It’s become a trend for lefty pundits to express their disgust when supporters of Operation Iraqi Freedom offer their opinions about the reasons for the present crisis in Iraq. Here’s Jonathan Chait summarizing the theme:
What do liberals believe about the current disaster in Iraq? One thing most of us believe is that the United States should stay the hell out. But another thing liberals believe with even greater conviction is that advocates of the last Iraq war should not participate in the current debate. The Atlantic’s James Fallows argues that Iraq war hawks “might have the decency to shut the hell up on this particular topic for a while.” Slate’s Jamelle Bouie, writing in the second person, instructs Iraq hawks, “Given your role in building this catastrophe, you should be barred from public comment, since anything you could say is outweighed by the damage you’ve done.” Washington Post columnist Katrina Vanden Heuvel, MSNBC host Rachel Maddow, and many others have reiterated the point. This meta belief about who should be allowed to argue about Iraq, more than any actual argument about Iraq itself, has become the left’s main way of thinking about the issue.
Rarely have so many people felt so cocky about leaving a genocidal dictator in place. Rarely have so many people felt so sure about the completely unprovable and speculative claim that this hostile genocidal dictator’s next eleven years in power would have been better for America than the decision to depose him. And rarely have these same people been so cocky about working so hard to ensure the failure of the course of action they opposed, then crowed about their success even as they blamed their ideological opponents for the resulting human toll.
This I believe: America made some profound mistakes at the beginning of the war, bad choices that if made differently could have had a material, beneficial effect on the course and conduct of the war. In hindsight, I believe we shouldn’t have disbanded Iraq’s military and its civil service. In hindsight, we shouldn’t have limited our footprint on the ground. In hindsight, we shouldn’t have waited so long to adopt the counterinsurgency tactics of the Surge. The list of mistakes could go on, but war is hard, the enemy always has a vote, and sometimes only cruel experience can teach us the right lessons.
This I know: America has made profound — and far more costly — mistakes at the beginning of virtually every war. The opening months of World War II were a national nightmare, rendered more palatable to the public only through large-scale censorship that sometimes blocked the American people’s knowledge of defeats that cost more lives in one night than America would lose in entire years in Iraq or Afghanistan. In the Korean War, profound diplomatic and intelligence failures led to headlong retreats and mass-scale slaughters of unprepared soldiers. In the Civil War, poor tactics and dreadful leadership almost destroyed the nation less than one century after its founding, as a Union with immense manpower and industrial benefits arguably came within a few improper orders and missed battlefield opportunities from crumbling in the face of the Army of Northern Virginia. The list of horrifying mistakes could go on, but — as I just said — war is hard, the enemy always has a vote, and sometimes only cruel experience can teach us the right lessons.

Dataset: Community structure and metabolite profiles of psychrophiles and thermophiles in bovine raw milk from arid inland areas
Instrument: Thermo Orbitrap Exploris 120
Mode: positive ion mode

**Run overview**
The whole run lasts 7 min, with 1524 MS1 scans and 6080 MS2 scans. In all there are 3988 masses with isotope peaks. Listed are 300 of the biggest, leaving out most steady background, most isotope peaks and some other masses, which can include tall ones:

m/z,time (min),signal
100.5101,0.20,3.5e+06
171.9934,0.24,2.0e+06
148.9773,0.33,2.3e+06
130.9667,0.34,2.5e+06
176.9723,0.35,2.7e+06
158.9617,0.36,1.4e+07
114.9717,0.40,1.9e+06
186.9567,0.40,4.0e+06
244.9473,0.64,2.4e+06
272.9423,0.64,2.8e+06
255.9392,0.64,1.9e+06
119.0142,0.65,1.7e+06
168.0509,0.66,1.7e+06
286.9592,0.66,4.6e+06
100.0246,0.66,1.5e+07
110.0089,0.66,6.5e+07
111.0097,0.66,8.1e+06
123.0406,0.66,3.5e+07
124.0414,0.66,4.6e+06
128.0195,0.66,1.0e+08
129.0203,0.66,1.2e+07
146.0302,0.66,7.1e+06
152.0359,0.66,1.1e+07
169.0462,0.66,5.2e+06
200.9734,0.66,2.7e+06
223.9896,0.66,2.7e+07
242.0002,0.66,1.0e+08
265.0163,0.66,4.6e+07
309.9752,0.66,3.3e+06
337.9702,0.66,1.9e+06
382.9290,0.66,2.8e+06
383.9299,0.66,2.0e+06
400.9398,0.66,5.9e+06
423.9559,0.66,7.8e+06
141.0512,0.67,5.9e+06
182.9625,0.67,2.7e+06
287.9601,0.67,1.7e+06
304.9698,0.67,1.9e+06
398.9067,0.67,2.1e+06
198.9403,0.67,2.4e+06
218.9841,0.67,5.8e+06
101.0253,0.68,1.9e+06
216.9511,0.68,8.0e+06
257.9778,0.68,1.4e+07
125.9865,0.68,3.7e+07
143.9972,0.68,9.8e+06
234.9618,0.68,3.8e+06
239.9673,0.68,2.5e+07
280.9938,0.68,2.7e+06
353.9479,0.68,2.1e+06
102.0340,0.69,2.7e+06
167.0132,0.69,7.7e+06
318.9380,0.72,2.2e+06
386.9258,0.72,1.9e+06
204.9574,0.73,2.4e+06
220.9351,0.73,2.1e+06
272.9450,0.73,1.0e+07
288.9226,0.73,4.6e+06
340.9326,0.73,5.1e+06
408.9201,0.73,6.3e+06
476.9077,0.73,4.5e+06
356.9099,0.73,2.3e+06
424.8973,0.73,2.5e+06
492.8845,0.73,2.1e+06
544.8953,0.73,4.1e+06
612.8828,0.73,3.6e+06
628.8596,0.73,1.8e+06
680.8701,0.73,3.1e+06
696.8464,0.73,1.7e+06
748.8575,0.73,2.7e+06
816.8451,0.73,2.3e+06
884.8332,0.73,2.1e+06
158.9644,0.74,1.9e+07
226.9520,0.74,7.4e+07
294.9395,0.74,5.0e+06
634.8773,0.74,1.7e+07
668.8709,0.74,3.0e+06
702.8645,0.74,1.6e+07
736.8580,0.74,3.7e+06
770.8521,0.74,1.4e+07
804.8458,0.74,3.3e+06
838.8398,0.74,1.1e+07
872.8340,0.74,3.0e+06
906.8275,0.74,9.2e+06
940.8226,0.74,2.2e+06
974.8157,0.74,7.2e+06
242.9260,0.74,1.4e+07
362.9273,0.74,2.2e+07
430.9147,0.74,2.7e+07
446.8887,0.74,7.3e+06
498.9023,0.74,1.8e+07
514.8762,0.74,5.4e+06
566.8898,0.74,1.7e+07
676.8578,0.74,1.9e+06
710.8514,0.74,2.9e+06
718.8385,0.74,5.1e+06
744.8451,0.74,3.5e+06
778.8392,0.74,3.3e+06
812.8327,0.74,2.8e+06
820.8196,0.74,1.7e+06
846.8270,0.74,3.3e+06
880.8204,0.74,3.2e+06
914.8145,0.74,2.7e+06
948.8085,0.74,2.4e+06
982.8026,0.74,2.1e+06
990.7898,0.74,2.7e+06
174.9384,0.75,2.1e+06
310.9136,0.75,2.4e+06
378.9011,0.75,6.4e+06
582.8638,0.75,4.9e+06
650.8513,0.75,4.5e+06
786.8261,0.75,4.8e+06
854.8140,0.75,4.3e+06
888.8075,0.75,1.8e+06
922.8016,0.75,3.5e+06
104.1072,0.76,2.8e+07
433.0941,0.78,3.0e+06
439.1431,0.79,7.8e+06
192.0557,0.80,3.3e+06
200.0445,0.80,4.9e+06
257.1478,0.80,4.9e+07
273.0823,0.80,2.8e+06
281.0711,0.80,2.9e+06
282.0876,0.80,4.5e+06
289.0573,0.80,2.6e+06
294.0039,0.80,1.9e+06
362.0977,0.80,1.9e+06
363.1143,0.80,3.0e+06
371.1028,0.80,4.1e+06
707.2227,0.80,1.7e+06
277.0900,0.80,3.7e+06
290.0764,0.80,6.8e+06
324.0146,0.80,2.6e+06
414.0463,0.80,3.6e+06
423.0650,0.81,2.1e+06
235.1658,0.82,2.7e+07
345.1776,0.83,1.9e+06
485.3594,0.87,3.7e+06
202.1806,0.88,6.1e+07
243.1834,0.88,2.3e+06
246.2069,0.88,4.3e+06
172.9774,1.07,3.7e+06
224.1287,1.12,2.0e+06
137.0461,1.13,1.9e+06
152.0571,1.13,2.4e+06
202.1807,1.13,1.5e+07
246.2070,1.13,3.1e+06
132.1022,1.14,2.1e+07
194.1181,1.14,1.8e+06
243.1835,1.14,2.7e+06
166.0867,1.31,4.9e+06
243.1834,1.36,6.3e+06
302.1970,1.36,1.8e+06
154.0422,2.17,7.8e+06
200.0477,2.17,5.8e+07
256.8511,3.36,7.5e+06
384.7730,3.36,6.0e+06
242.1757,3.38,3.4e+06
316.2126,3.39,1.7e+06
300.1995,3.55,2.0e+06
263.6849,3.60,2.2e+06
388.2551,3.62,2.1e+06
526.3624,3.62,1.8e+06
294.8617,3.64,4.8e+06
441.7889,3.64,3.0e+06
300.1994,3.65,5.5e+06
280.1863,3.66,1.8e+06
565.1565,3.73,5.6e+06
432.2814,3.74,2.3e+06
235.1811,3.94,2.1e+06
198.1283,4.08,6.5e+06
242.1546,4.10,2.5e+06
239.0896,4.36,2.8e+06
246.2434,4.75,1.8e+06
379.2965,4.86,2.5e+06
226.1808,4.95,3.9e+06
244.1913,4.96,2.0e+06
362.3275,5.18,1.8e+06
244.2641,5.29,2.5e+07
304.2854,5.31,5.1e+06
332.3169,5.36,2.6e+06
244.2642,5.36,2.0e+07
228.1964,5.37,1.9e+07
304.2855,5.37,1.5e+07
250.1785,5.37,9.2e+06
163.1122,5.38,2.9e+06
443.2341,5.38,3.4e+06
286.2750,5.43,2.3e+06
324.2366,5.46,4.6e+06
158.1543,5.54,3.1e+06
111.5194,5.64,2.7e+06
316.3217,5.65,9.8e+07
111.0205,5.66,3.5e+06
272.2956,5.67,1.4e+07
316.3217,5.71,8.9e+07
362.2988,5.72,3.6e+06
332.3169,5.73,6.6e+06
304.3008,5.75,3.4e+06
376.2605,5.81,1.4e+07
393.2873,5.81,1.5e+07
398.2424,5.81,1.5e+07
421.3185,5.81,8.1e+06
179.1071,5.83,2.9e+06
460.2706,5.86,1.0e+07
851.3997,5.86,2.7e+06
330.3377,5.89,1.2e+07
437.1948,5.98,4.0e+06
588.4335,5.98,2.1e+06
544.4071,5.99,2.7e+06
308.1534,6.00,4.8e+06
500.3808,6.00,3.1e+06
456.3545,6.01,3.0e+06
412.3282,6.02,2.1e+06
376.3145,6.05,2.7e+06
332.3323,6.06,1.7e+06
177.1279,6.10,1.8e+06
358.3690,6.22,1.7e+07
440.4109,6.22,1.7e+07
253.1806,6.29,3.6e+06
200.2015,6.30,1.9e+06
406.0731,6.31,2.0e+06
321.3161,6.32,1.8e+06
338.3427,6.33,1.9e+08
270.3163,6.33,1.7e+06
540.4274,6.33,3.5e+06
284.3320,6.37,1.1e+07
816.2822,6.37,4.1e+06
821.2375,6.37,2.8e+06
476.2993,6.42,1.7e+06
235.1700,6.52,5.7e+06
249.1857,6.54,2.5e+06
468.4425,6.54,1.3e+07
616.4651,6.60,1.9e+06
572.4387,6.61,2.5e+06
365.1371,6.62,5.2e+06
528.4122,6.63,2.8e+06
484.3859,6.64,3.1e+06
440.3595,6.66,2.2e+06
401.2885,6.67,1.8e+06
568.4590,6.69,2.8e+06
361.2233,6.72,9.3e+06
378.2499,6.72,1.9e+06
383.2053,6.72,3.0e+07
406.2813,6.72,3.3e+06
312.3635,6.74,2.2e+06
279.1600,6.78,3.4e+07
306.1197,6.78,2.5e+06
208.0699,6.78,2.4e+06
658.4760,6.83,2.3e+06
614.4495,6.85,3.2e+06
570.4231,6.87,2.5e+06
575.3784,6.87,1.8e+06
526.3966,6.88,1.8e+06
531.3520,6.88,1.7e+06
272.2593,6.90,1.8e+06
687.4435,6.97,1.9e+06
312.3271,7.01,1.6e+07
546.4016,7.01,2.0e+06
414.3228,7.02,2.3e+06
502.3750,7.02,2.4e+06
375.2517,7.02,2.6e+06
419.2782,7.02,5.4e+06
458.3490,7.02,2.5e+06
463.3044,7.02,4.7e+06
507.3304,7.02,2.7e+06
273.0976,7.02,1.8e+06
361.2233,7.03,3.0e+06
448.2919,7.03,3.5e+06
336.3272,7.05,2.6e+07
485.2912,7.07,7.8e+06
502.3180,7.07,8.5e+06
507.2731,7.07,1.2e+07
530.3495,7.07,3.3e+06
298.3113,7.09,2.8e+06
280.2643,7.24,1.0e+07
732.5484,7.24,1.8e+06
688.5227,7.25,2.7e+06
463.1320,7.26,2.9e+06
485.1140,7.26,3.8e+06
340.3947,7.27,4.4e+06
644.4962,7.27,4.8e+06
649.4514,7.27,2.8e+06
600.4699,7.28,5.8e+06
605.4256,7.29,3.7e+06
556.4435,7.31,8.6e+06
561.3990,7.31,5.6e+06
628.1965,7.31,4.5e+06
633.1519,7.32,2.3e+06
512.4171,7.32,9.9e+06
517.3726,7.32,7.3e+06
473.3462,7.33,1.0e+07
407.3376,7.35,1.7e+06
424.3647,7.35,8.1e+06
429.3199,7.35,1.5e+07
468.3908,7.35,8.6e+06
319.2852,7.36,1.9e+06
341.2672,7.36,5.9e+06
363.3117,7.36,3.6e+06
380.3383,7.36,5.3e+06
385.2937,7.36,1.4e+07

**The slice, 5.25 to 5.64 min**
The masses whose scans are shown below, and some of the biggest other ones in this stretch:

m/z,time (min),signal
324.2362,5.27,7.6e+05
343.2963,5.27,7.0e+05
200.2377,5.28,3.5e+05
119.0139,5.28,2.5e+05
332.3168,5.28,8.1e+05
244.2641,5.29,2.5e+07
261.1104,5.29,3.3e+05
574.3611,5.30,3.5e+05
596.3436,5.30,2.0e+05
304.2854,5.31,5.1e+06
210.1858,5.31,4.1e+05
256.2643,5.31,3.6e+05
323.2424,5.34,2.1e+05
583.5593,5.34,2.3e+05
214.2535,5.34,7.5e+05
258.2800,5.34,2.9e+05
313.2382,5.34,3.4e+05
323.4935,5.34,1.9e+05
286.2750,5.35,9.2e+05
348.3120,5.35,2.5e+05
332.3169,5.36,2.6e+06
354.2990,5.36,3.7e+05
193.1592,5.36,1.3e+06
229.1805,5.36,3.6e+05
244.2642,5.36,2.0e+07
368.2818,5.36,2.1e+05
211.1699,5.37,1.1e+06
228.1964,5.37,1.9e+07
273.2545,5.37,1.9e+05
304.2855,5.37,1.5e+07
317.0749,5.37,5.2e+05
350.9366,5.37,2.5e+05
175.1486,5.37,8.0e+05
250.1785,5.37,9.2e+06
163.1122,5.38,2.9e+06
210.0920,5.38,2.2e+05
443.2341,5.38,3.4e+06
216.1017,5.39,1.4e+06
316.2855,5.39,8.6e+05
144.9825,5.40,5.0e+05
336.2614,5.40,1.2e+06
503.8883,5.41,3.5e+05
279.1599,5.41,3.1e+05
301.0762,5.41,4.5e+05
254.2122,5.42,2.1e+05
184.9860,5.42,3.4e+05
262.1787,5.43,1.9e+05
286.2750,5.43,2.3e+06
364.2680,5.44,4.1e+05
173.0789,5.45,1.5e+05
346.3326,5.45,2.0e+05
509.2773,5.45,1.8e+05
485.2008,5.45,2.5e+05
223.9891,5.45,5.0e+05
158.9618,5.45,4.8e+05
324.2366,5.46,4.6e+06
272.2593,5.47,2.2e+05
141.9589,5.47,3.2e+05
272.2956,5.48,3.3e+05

This I also know, because I was there: In Iraq, we learned from our mistakes, and the Iraq we left — even as early as late September 2008, when I flew home — was a far, far better place than it is today, a far better place than it was under Saddam, and an actual ally of the United States. Commentary’s Peter Wehner states it well:
By the time the surge ended in 2008, violence in Iraq had dropped to the lowest level since the first year of the war. Sectarian killings had dropped by 95 percent. By 2009, U.S. combat deaths were extremely rare. (In December of that year there were no American combat deaths in Iraq.) Iraq was on the mend. Even Barack Obama, who opposed the surge every step of the way, conceded in September 2008 that it had succeeded in reducing violence “beyond our wildest dreams.”
It’s one thing to know statistics. It’s another thing entirely to live the reality. The transformation was simply stunning. In 2007, when we went outside the wire, the tension was palpable and the fear (certainly for me) was very real. We knew the odds, and we knew our vulnerability. By late 2008, the difference was profound. I shopped in streets that months before were war-torn and infested with roadside bombs.
And we threw it away, with a huge assist from the Maliki government.
We are all responsible for our words and actions. Even though my influence is minimal (especially compared to my colleagues posting here on NRO and syndicated nationally) I sometimes agonize over individual words in blog posts. And I still think every day about the choices I made in Iraq. But if I’m responsible — as a supporter of the war from the beginning and a veteran of that same conflict — for what I say and do, so are the victory lappers. And I would not trade places with a group that helped manufacture the “war weariness” that gripped an American public that has, apart from a tiny minority, sacrificed nothing for this conflict and would continue to sacrifice nothing even if we maintained the small force in Iraq necessary to secure our gains.
You helped America leave, and in so doing, you helped waste the sacrifice of those few who served.
Your moral superiority is misplaced.
Your victory lap is grotesque.